Once you set up your PPC account, the platform will let you set a specific budget for your ad campaigns and provide a daily maximum amount you’re willing to spend. Since PPC uses a bidding model, your ad placements will depend on the budget you set. If you’re hoping to show up for competitive keywords with a high CPC, you need a big enough budget to account for that.
Figure out what you can afford to commit to PPC advertising and consider how much the keywords you’re targeting cost in order to work out a budget that makes sense for your business.
3. Use negative keywords.
With PPC for search, you have the option to include negative keywords that you explicitly don’t want to show up for. This can help you further refine who will see your ads based on relevance, so you don’t waste money on clicks from people looking for something different than what you offer.
For example, a florist that sells pre-made rose arrangements doesn’t need to show up for people looking for tips on how to grow their own roses. So they might add terms like “how to grow roses” or “rose pruning” to the negative keyword list.
4. Create relevant ad groups.
PPC advertising platforms also let you set up specific ad groups so you can tailor your ads based on the specific keywords and audiences they’re most relevant for. That means a florist can use different messaging for a set of keywords related to Mother’s Day flowers than one related to bereavement, and can change the wording of ads targeting middle aged men looking to buy flowers for their wives than those for young couples selecting floral arrangements for an upcoming wedding.
With ad groups, you can make your ads more relevant to the specific people who will see them, increasing the chances of success.
5. Choose your audiences.
Very few businesses need to reach everybody. What you’re selling is most likely to appeal to a specific subset of the population. If you sell business software, then you need to reach professionals from certain types of businesses in specific roles. If you sell skateboards, you want to reach young people with an interest in skateboarding.
Both search and social PPC options let you choose who will see your ads based on some common categories such as demographics and interests. A click from someone in your target audience is worth much more to you than one from someone unlikely to buy your products. By setting up a specific audience for each of your campaigns, you ensure the clicks you pay for are more worth the cost.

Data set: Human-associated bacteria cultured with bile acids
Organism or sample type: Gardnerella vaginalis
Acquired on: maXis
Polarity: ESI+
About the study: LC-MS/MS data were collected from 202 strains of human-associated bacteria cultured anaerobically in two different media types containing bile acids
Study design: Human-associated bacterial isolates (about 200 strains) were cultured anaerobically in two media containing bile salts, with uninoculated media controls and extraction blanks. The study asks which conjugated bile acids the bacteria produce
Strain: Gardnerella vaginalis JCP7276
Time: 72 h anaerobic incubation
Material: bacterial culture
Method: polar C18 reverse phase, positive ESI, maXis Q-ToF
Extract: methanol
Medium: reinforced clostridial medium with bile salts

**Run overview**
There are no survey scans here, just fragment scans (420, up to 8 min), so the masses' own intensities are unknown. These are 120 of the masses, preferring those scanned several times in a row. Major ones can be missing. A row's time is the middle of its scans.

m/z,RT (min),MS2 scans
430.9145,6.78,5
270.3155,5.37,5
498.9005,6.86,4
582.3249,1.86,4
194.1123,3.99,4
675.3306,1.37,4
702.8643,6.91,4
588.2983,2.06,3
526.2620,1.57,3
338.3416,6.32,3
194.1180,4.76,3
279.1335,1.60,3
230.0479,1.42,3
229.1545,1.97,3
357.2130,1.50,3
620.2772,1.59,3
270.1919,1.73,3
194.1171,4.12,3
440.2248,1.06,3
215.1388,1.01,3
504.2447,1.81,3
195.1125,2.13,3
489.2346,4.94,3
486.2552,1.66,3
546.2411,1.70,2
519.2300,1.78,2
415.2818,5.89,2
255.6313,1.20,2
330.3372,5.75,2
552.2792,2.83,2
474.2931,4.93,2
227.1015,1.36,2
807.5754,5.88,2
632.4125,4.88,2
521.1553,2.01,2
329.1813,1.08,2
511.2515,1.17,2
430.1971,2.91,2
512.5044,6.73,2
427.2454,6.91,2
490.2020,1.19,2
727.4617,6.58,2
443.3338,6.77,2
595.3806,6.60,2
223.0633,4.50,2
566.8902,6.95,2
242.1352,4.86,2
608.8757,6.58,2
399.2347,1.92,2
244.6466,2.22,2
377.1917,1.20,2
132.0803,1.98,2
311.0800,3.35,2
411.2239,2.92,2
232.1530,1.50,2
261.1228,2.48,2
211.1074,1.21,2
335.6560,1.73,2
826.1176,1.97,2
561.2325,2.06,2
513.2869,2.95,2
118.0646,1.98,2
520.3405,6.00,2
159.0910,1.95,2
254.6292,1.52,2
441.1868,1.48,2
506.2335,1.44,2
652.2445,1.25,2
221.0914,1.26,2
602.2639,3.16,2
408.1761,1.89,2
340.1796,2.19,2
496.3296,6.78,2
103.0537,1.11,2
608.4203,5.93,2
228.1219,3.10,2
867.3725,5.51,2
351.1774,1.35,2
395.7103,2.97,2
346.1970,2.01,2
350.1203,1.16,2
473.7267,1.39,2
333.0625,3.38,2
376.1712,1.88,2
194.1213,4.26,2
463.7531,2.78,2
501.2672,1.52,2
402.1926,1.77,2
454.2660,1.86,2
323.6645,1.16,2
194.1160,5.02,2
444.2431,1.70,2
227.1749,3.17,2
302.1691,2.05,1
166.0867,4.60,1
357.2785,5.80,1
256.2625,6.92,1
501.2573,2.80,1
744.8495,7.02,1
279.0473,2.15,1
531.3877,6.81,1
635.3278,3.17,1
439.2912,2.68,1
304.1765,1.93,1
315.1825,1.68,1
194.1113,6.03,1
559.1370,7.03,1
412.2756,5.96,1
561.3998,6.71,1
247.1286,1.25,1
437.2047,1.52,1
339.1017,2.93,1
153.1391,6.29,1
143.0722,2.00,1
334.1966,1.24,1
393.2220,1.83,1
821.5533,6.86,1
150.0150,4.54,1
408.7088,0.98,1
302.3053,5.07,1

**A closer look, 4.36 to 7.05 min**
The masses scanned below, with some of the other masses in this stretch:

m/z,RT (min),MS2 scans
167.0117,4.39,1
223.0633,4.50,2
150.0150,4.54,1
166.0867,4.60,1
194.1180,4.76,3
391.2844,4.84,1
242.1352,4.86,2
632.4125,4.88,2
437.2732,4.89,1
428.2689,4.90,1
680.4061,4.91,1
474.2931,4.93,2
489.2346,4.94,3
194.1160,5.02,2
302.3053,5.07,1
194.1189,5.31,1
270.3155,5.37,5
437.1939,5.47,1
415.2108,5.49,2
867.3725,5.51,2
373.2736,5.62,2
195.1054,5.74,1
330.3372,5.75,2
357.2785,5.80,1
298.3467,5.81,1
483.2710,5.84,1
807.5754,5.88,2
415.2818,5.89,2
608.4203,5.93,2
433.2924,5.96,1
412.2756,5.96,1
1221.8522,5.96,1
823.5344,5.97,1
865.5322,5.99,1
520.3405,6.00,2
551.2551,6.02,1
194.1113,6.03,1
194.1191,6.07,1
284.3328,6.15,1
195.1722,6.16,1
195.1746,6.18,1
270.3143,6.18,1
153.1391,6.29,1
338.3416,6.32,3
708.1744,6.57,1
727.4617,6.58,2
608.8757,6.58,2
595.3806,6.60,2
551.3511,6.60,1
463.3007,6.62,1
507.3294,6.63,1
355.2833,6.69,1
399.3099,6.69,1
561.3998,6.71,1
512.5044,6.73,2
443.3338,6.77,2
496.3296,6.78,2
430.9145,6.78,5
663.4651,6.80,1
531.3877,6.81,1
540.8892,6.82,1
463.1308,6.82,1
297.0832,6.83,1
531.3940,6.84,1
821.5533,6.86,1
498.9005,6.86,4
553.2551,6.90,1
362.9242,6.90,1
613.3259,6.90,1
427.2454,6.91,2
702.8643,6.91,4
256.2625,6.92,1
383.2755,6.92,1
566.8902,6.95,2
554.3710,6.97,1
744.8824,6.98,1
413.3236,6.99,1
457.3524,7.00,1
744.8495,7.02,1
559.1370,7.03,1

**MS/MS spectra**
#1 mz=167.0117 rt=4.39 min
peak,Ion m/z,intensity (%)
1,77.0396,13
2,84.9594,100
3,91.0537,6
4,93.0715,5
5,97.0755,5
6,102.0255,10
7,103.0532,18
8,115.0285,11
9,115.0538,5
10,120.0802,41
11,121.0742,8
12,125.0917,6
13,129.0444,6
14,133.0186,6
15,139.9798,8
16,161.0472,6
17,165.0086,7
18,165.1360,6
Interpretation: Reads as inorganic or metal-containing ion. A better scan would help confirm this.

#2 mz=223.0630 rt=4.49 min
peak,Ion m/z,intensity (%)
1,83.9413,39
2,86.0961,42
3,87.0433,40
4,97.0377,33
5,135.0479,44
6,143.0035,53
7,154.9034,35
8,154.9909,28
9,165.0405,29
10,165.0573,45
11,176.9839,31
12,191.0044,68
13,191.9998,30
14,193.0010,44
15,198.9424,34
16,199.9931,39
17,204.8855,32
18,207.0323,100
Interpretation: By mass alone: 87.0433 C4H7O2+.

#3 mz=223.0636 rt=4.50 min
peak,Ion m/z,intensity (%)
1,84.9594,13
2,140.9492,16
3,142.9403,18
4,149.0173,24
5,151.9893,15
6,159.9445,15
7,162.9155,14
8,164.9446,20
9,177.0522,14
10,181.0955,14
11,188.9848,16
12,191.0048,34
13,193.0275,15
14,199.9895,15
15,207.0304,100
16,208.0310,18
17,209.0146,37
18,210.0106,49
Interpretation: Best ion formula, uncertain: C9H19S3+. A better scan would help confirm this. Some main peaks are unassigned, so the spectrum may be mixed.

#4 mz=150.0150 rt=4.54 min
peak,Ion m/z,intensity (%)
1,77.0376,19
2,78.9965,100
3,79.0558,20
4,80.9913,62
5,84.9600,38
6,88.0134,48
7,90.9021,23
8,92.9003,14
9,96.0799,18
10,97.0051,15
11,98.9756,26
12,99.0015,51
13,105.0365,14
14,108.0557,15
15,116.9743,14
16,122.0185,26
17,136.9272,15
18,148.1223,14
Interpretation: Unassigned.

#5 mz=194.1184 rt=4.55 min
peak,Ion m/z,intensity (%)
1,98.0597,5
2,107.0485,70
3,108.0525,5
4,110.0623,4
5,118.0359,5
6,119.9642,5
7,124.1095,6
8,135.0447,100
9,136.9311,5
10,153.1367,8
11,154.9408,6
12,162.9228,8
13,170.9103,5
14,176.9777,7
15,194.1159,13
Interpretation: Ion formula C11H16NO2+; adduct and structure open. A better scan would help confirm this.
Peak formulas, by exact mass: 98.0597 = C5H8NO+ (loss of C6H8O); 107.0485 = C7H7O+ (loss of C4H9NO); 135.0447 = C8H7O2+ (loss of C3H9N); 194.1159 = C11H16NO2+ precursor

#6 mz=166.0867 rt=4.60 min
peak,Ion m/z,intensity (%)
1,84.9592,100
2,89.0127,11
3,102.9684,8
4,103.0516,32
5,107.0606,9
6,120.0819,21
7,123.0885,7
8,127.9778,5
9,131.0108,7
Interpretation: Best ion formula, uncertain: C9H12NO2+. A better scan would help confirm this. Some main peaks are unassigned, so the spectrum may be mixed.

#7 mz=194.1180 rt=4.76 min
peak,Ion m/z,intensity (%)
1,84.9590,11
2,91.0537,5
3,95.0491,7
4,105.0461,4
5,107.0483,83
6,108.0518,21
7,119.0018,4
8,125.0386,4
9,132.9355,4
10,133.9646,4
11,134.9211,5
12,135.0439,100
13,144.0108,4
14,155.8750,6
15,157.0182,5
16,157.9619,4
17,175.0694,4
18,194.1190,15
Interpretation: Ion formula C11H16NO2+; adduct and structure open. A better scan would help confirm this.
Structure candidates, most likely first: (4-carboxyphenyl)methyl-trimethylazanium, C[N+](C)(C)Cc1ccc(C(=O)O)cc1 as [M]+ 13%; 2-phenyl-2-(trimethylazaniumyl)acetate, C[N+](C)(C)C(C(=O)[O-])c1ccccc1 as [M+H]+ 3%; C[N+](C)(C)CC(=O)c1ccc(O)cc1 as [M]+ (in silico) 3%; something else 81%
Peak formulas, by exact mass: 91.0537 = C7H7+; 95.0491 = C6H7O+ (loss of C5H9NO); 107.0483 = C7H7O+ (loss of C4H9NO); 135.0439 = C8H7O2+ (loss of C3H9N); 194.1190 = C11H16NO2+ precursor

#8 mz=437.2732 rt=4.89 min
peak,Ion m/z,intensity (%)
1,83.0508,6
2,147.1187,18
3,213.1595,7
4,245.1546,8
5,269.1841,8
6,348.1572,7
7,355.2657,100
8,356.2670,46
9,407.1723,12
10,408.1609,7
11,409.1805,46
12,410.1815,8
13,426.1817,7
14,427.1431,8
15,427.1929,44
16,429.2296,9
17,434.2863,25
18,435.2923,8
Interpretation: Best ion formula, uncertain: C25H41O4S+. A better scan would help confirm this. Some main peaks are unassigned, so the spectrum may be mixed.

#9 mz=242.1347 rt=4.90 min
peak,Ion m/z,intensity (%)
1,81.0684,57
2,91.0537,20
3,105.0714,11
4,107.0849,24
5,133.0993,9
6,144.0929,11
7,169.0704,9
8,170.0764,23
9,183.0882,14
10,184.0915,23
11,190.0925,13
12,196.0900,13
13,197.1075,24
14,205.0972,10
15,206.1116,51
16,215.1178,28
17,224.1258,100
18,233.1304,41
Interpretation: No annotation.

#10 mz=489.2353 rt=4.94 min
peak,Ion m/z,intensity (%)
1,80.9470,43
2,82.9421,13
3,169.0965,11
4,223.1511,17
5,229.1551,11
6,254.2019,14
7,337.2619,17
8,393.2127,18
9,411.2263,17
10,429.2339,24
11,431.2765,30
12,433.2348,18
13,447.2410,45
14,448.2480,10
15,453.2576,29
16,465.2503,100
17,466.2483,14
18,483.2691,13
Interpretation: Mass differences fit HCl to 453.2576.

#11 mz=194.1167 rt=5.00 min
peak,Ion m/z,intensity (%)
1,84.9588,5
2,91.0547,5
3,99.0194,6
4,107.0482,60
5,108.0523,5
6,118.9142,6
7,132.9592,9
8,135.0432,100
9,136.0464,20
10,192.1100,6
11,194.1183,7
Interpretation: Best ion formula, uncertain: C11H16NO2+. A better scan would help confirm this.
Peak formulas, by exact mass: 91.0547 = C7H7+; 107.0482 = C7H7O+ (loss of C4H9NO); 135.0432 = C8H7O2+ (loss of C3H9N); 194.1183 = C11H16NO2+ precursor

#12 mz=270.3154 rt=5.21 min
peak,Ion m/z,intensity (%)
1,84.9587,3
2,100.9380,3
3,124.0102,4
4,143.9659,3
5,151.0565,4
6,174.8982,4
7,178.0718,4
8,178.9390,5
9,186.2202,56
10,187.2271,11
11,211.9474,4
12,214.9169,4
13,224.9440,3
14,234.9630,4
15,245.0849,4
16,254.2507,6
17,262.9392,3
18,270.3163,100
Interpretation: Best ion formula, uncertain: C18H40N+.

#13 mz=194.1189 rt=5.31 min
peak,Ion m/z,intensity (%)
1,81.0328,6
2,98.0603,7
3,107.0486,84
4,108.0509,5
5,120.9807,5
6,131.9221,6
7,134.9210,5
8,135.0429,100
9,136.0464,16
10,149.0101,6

6. Optimize your landing pages.
Getting someone to see and click on your ad is a big goal, but that’s just the first step in what you ultimately want them to do. For your PPC spend to be worth it, you also need for them to take the next step you want them to, whether that’s clicking through to read more content, signing up for your email list, or making a purchase.
Make sure that the web page those PPC clicks lead to is optimized to match the specific keyword and ad you use. The landing page should always be relevant and designed to achieve your specific campaign goal. Always design a landing page with a clear CTA, and try out different wording and designs to learn what works best.
7. Analyze your results.
One of the big benefits of PPC is that you end up with a lot of valuable analytics you can learn from. Don’t set your PPC campaigns on auto pilot and hope for the best. Spend time analyzing the data so you can learn what your audience responds to and tweak your campaigns for better results over time.
In your analysis, make sure you factor in conversions, as well as clicks. In order to properly determine the ROI of specific keywords and campaigns, you need to know how often they drive people to take the specific actions you want them to, beyond earning that initial click. Analyzing your metrics can help you cut out costly keywords that aren’t producing the results you want, and help you put more of your budget toward ads that produce new sales and subscribers.
8. Use retargeting.
How many times have you visited a website, checked out a product you liked the look of, but decided that you’d better not spend that money right away. It doesn’t mean you’re uninterested in the product, just that the timing wasn’t right.
Retargeting gives you a way to reach the people who like your products, but for whatever reason just weren’t ready to buy right away. You can re-capture the attention of someone who might otherwise forget about your brand.
Get More Sales with PPC
A strong PPC strategy can help you gain more visibility with your target audience, and turn that attention into conversions. But it takes work to learn the ropes and do PPC effectively. If you want to give it a try, but aren’t sure how to get started, hiring a team of skilled PPC professionals can take most of the work off your plate, while increasing your chance of getting great results. Contact HostGator to learn more about our PPC services today.
Kristen Hicks is an Austin-based freelance content writer and lifelong learner with an ongoing curiosity to learn new things. She uses that curiosity, combined with her experience as a freelance business owner, to write about subjects valuable to small business owners on the HostGator blog. You can find her on Twitter at @atxcopywriter.